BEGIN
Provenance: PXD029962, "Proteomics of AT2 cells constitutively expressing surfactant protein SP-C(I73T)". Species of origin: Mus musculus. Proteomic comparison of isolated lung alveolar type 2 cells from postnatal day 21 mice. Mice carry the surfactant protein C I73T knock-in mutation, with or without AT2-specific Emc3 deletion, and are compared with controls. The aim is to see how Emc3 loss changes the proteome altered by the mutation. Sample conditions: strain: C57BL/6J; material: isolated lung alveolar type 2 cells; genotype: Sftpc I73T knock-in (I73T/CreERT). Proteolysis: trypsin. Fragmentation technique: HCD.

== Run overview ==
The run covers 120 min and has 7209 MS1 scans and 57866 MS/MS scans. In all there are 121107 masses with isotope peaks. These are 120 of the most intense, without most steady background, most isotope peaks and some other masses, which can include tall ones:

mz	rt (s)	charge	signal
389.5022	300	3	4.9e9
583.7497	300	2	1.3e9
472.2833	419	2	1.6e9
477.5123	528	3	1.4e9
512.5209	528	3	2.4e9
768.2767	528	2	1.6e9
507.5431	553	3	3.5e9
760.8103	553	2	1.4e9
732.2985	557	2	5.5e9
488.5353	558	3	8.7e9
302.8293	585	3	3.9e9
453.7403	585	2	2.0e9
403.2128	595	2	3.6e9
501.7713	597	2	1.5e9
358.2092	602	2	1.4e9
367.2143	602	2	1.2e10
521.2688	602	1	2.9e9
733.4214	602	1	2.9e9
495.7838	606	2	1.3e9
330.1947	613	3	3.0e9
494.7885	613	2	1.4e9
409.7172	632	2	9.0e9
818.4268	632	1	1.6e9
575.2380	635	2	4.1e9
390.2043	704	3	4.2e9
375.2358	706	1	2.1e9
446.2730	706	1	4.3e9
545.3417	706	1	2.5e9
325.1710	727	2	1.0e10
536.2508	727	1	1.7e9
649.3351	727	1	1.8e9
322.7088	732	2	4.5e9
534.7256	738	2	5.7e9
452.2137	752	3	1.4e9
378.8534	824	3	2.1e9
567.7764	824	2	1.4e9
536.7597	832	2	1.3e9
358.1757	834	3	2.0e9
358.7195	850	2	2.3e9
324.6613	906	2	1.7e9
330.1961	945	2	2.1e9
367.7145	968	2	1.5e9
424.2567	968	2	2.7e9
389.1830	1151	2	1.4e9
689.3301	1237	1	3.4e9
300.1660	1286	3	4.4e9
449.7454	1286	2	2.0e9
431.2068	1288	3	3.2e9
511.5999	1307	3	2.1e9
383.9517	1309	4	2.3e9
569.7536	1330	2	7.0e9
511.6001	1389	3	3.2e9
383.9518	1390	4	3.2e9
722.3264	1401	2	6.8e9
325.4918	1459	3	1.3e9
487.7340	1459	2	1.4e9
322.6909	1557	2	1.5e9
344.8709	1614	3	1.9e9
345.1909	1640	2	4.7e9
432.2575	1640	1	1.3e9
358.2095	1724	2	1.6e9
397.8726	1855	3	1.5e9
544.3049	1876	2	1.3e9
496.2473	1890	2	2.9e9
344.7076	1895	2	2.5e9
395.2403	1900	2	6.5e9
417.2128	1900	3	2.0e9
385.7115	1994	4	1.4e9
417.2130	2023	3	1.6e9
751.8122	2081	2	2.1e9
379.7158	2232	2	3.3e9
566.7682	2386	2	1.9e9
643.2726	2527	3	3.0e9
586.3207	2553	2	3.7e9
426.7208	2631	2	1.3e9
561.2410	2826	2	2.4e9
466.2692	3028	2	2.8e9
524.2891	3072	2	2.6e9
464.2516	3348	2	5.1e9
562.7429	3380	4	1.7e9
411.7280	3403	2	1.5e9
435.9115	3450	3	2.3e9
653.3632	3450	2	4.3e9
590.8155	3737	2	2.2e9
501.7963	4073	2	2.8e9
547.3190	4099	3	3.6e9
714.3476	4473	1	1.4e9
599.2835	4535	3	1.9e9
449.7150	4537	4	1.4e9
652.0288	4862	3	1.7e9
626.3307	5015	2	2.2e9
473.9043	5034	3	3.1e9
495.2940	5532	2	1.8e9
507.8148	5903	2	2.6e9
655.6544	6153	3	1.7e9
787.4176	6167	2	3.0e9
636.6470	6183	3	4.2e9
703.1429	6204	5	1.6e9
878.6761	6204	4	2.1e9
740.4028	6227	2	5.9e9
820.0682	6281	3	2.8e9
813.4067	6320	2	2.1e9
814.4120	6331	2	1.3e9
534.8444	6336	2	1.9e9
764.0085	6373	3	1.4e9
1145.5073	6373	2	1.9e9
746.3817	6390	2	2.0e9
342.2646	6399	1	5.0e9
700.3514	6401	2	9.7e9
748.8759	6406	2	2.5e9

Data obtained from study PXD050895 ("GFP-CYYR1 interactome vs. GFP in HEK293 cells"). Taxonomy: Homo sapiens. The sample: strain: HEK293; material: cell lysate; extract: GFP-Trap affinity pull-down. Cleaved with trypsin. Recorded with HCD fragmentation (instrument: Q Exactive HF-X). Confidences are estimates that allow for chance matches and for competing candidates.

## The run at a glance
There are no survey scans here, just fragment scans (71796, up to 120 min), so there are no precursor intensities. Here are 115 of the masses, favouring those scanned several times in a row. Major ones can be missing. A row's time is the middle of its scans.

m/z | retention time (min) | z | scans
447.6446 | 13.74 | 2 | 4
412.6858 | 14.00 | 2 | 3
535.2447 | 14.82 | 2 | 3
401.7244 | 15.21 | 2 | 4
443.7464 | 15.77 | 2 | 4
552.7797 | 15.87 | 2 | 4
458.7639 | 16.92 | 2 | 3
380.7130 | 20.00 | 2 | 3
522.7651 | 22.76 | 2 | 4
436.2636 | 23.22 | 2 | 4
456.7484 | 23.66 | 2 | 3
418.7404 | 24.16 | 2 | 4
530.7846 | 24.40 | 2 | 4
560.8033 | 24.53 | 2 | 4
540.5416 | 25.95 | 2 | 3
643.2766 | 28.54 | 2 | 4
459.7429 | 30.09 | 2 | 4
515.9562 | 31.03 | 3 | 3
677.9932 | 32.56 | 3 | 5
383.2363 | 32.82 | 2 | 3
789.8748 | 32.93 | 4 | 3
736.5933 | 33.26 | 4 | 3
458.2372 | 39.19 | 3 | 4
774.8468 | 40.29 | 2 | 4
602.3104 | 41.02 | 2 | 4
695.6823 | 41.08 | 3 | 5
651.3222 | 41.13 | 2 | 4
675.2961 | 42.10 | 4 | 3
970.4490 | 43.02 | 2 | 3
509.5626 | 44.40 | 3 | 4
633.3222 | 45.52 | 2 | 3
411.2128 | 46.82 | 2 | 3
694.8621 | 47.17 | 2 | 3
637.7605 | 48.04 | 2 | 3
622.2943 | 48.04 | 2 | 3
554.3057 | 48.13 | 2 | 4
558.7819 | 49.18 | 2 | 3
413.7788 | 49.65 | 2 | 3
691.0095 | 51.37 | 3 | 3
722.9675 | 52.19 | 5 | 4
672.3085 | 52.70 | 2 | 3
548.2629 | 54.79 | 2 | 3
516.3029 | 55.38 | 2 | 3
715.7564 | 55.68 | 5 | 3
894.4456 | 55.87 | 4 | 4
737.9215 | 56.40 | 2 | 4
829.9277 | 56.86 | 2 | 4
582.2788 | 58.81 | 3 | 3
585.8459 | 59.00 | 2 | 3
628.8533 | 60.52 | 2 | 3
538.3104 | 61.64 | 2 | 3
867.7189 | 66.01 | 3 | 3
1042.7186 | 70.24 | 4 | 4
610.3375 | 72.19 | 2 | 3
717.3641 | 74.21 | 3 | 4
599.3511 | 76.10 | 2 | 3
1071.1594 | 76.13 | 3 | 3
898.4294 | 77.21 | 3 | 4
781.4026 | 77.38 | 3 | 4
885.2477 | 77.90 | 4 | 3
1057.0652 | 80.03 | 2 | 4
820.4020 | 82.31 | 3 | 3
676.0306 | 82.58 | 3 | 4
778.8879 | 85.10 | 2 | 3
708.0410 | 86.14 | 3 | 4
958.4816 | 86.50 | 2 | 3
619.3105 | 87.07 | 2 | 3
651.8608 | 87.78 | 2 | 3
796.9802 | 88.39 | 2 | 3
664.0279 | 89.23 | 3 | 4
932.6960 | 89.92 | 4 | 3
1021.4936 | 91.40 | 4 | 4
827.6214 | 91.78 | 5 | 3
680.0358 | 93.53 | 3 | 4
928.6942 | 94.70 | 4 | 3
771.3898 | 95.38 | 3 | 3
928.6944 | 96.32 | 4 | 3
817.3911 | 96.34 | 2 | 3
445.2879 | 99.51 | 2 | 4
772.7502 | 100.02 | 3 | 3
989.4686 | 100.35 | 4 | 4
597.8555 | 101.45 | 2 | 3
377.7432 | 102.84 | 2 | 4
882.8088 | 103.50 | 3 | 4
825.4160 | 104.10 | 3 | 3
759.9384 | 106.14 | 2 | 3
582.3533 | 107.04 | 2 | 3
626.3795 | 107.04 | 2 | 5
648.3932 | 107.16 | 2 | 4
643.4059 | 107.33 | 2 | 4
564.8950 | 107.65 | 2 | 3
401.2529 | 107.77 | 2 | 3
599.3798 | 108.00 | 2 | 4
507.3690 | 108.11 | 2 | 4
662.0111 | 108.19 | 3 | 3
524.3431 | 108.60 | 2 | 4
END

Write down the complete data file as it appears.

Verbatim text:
Provenance: PXD029962, "Proteomics of AT2 cells constitutively expressing surfactant protein SP-C(I73T)". Species of origin: Mus musculus. Proteomic comparison of isolated lung alveolar type 2 cells from postnatal day 21 mice. Mice carry the surfactant protein C I73T knock-in mutation, with or without AT2-specific Emc3 deletion, and are compared with controls. The aim is to see how Emc3 loss changes the proteome altered by the mutation. Sample conditions: strain: C57BL/6J; material: isolated lung alveolar type 2 cells; genotype: Sftpc I73T knock-in (I73T/CreERT). Proteolysis: trypsin. Fragmentation technique: HCD.

== Run overview ==
The run covers 120 min and has 7209 MS1 scans and 57866 MS/MS scans. In all there are 121107 masses with isotope peaks. These are 120 of the most intense, without most steady background, most isotope peaks and some other masses, which can include tall ones:

mz	rt (s)	charge	signal
389.5022	300	3	4.9e9
583.7497	300	2	1.3e9
472.2833	419	2	1.6e9
477.5123	528	3	1.4e9
512.5209	528	3	2.4e9
768.2767	528	2	1.6e9
507.5431	553	3	3.5e9
760.8103	553	2	1.4e9
732.2985	557	2	5.5e9
488.5353	558	3	8.7e9
302.8293	585	3	3.9e9
453.7403	585	2	2.0e9
403.2128	595	2	3.6e9
501.7713	597	2	1.5e9
358.2092	602	2	1.4e9
367.2143	602	2	1.2e10
521.2688	602	1	2.9e9
733.4214	602	1	2.9e9
495.7838	606	2	1.3e9
330.1947	613	3	3.0e9
494.7885	613	2	1.4e9
409.7172	632	2	9.0e9
818.4268	632	1	1.6e9
575.2380	635	2	4.1e9
390.2043	704	3	4.2e9
375.2358	706	1	2.1e9
446.2730	706	1	4.3e9
545.3417	706	1	2.5e9
325.1710	727	2	1.0e10
536.2508	727	1	1.7e9
649.3351	727	1	1.8e9
322.7088	732	2	4.5e9
534.7256	738	2	5.7e9
452.2137	752	3	1.4e9
378.8534	824	3	2.1e9
567.7764	824	2	1.4e9
536.7597	832	2	1.3e9
358.1757	834	3	2.0e9
358.7195	850	2	2.3e9
324.6613	906	2	1.7e9
330.1961	945	2	2.1e9
367.7145	968	2	1.5e9
424.2567	968	2	2.7e9
389.1830	1151	2	1.4e9
689.3301	1237	1	3.4e9
300.1660	1286	3	4.4e9
449.7454	1286	2	2.0e9
431.2068	1288	3	3.2e9
511.5999	1307	3	2.1e9
383.9517	1309	4	2.3e9
569.7536	1330	2	7.0e9
511.6001	1389	3	3.2e9
383.9518	1390	4	3.2e9
722.3264	1401	2	6.8e9
325.4918	1459	3	1.3e9
487.7340	1459	2	1.4e9
322.6909	1557	2	1.5e9
344.8709	1614	3	1.9e9
345.1909	1640	2	4.7e9
432.2575	1640	1	1.3e9
358.2095	1724	2	1.6e9
397.8726	1855	3	1.5e9
544.3049	1876	2	1.3e9
496.2473	1890	2	2.9e9
344.7076	1895	2	2.5e9
395.2403	1900	2	6.5e9
417.2128	1900	3	2.0e9
385.7115	1994	4	1.4e9
417.2130	2023	3	1.6e9
751.8122	2081	2	2.1e9
379.7158	2232	2	3.3e9
566.7682	2386	2	1.9e9
643.2726	2527	3	3.0e9
586.3207	2553	2	3.7e9
426.7208	2631	2	1.3e9
561.2410	2826	2	2.4e9
466.2692	3028	2	2.8e9
524.2891	3072	2	2.6e9
464.2516	3348	2	5.1e9
562.7429	3380	4	1.7e9
411.7280	3403	2	1.5e9
435.9115	3450	3	2.3e9
653.3632	3450	2	4.3e9
590.8155	3737	2	2.2e9
501.7963	4073	2	2.8e9
547.3190	4099	3	3.6e9
714.3476	4473	1	1.4e9
599.2835	4535	3	1.9e9
449.7150	4537	4	1.4e9
652.0288	4862	3	1.7e9
626.3307	5015	2	2.2e9
473.9043	5034	3	3.1e9
495.2940	5532	2	1.8e9
507.8148	5903	2	2.6e9
655.6544	6153	3	1.7e9
787.4176	6167	2	3.0e9
636.6470	6183	3	4.2e9
703.1429	6204	5	1.6e9
878.6761	6204	4	2.1e9
740.4028	6227	2	5.9e9
820.0682	6281	3	2.8e9
813.4067	6320	2	2.1e9
814.4120	6331	2	1.3e9
534.8444	6336	2	1.9e9
764.0085	6373	3	1.4e9
1145.5073	6373	2	1.9e9
746.3817	6390	2	2.0e9
342.2646	6399	1	5.0e9
700.3514	6401	2	9.7e9
748.8759	6406	2	2.5e9

Data obtained from study PXD050895 ("GFP-CYYR1 interactome vs. GFP in HEK293 cells"). Taxonomy: Homo sapiens. The sample: strain: HEK293; material: cell lysate; extract: GFP-Trap affinity pull-down. Cleaved with trypsin. Recorded with HCD fragmentation (instrument: Q Exactive HF-X). Confidences are estimates that allow for chance matches and for competing candidates.

## The run at a glance
There are no survey scans here, just fragment scans (71796, up to 120 min), so there are no precursor intensities. Here are 115 of the masses, favouring those scanned several times in a row. Major ones can be missing. A row's time is the middle of its scans.

m/z | retention time (min) | z | scans
447.6446 | 13.74 | 2 | 4
412.6858 | 14.00 | 2 | 3
535.2447 | 14.82 | 2 | 3
401.7244 | 15.21 | 2 | 4
443.7464 | 15.77 | 2 | 4
552.7797 | 15.87 | 2 | 4
458.7639 | 16.92 | 2 | 3
380.7130 | 20.00 | 2 | 3
522.7651 | 22.76 | 2 | 4
436.2636 | 23.22 | 2 | 4
456.7484 | 23.66 | 2 | 3
418.7404 | 24.16 | 2 | 4
530.7846 | 24.40 | 2 | 4
560.8033 | 24.53 | 2 | 4
540.5416 | 25.95 | 2 | 3
643.2766 | 28.54 | 2 | 4
459.7429 | 30.09 | 2 | 4
515.9562 | 31.03 | 3 | 3
677.9932 | 32.56 | 3 | 5
383.2363 | 32.82 | 2 | 3
789.8748 | 32.93 | 4 | 3
736.5933 | 33.26 | 4 | 3
458.2372 | 39.19 | 3 | 4
774.8468 | 40.29 | 2 | 4
602.3104 | 41.02 | 2 | 4
695.6823 | 41.08 | 3 | 5
651.3222 | 41.13 | 2 | 4
675.2961 | 42.10 | 4 | 3
970.4490 | 43.02 | 2 | 3
509.5626 | 44.40 | 3 | 4
633.3222 | 45.52 | 2 | 3
411.2128 | 46.82 | 2 | 3
694.8621 | 47.17 | 2 | 3
637.7605 | 48.04 | 2 | 3
622.2943 | 48.04 | 2 | 3
554.3057 | 48.13 | 2 | 4
558.7819 | 49.18 | 2 | 3
413.7788 | 49.65 | 2 | 3
691.0095 | 51.37 | 3 | 3
722.9675 | 52.19 | 5 | 4
672.3085 | 52.70 | 2 | 3
548.2629 | 54.79 | 2 | 3
516.3029 | 55.38 | 2 | 3
715.7564 | 55.68 | 5 | 3
894.4456 | 55.87 | 4 | 4
737.9215 | 56.40 | 2 | 4
829.9277 | 56.86 | 2 | 4
582.2788 | 58.81 | 3 | 3
585.8459 | 59.00 | 2 | 3
628.8533 | 60.52 | 2 | 3
538.3104 | 61.64 | 2 | 3
867.7189 | 66.01 | 3 | 3
1042.7186 | 70.24 | 4 | 4
610.3375 | 72.19 | 2 | 3
717.3641 | 74.21 | 3 | 4
599.3511 | 76.10 | 2 | 3
1071.1594 | 76.13 | 3 | 3
898.4294 | 77.21 | 3 | 4
781.4026 | 77.38 | 3 | 4
885.2477 | 77.90 | 4 | 3
1057.0652 | 80.03 | 2 | 4
820.4020 | 82.31 | 3 | 3
676.0306 | 82.58 | 3 | 4
778.8879 | 85.10 | 2 | 3
708.0410 | 86.14 | 3 | 4
958.4816 | 86.50 | 2 | 3
619.3105 | 87.07 | 2 | 3
651.8608 | 87.78 | 2 | 3
796.9802 | 88.39 | 2 | 3
664.0279 | 89.23 | 3 | 4
932.6960 | 89.92 | 4 | 3
1021.4936 | 91.40 | 4 | 4
827.6214 | 91.78 | 5 | 3
680.0358 | 93.53 | 3 | 4
928.6942 | 94.70 | 4 | 3
771.3898 | 95.38 | 3 | 3
928.6944 | 96.32 | 4 | 3
817.3911 | 96.34 | 2 | 3
445.2879 | 99.51 | 2 | 4
772.7502 | 100.02 | 3 | 3
989.4686 | 100.35 | 4 | 4
597.8555 | 101.45 | 2 | 3
377.7432 | 102.84 | 2 | 4
882.8088 | 103.50 | 3 | 4
825.4160 | 104.10 | 3 | 3
759.9384 | 106.14 | 2 | 3
582.3533 | 107.04 | 2 | 3
626.3795 | 107.04 | 2 | 5
648.3932 | 107.16 | 2 | 4
643.4059 | 107.33 | 2 | 4
564.8950 | 107.65 | 2 | 3
401.2529 | 107.77 | 2 | 3
599.3798 | 108.00 | 2 | 4
507.3690 | 108.11 | 2 | 4
662.0111 | 108.19 | 3 | 3
524.3431 | 108.60 | 2 | 4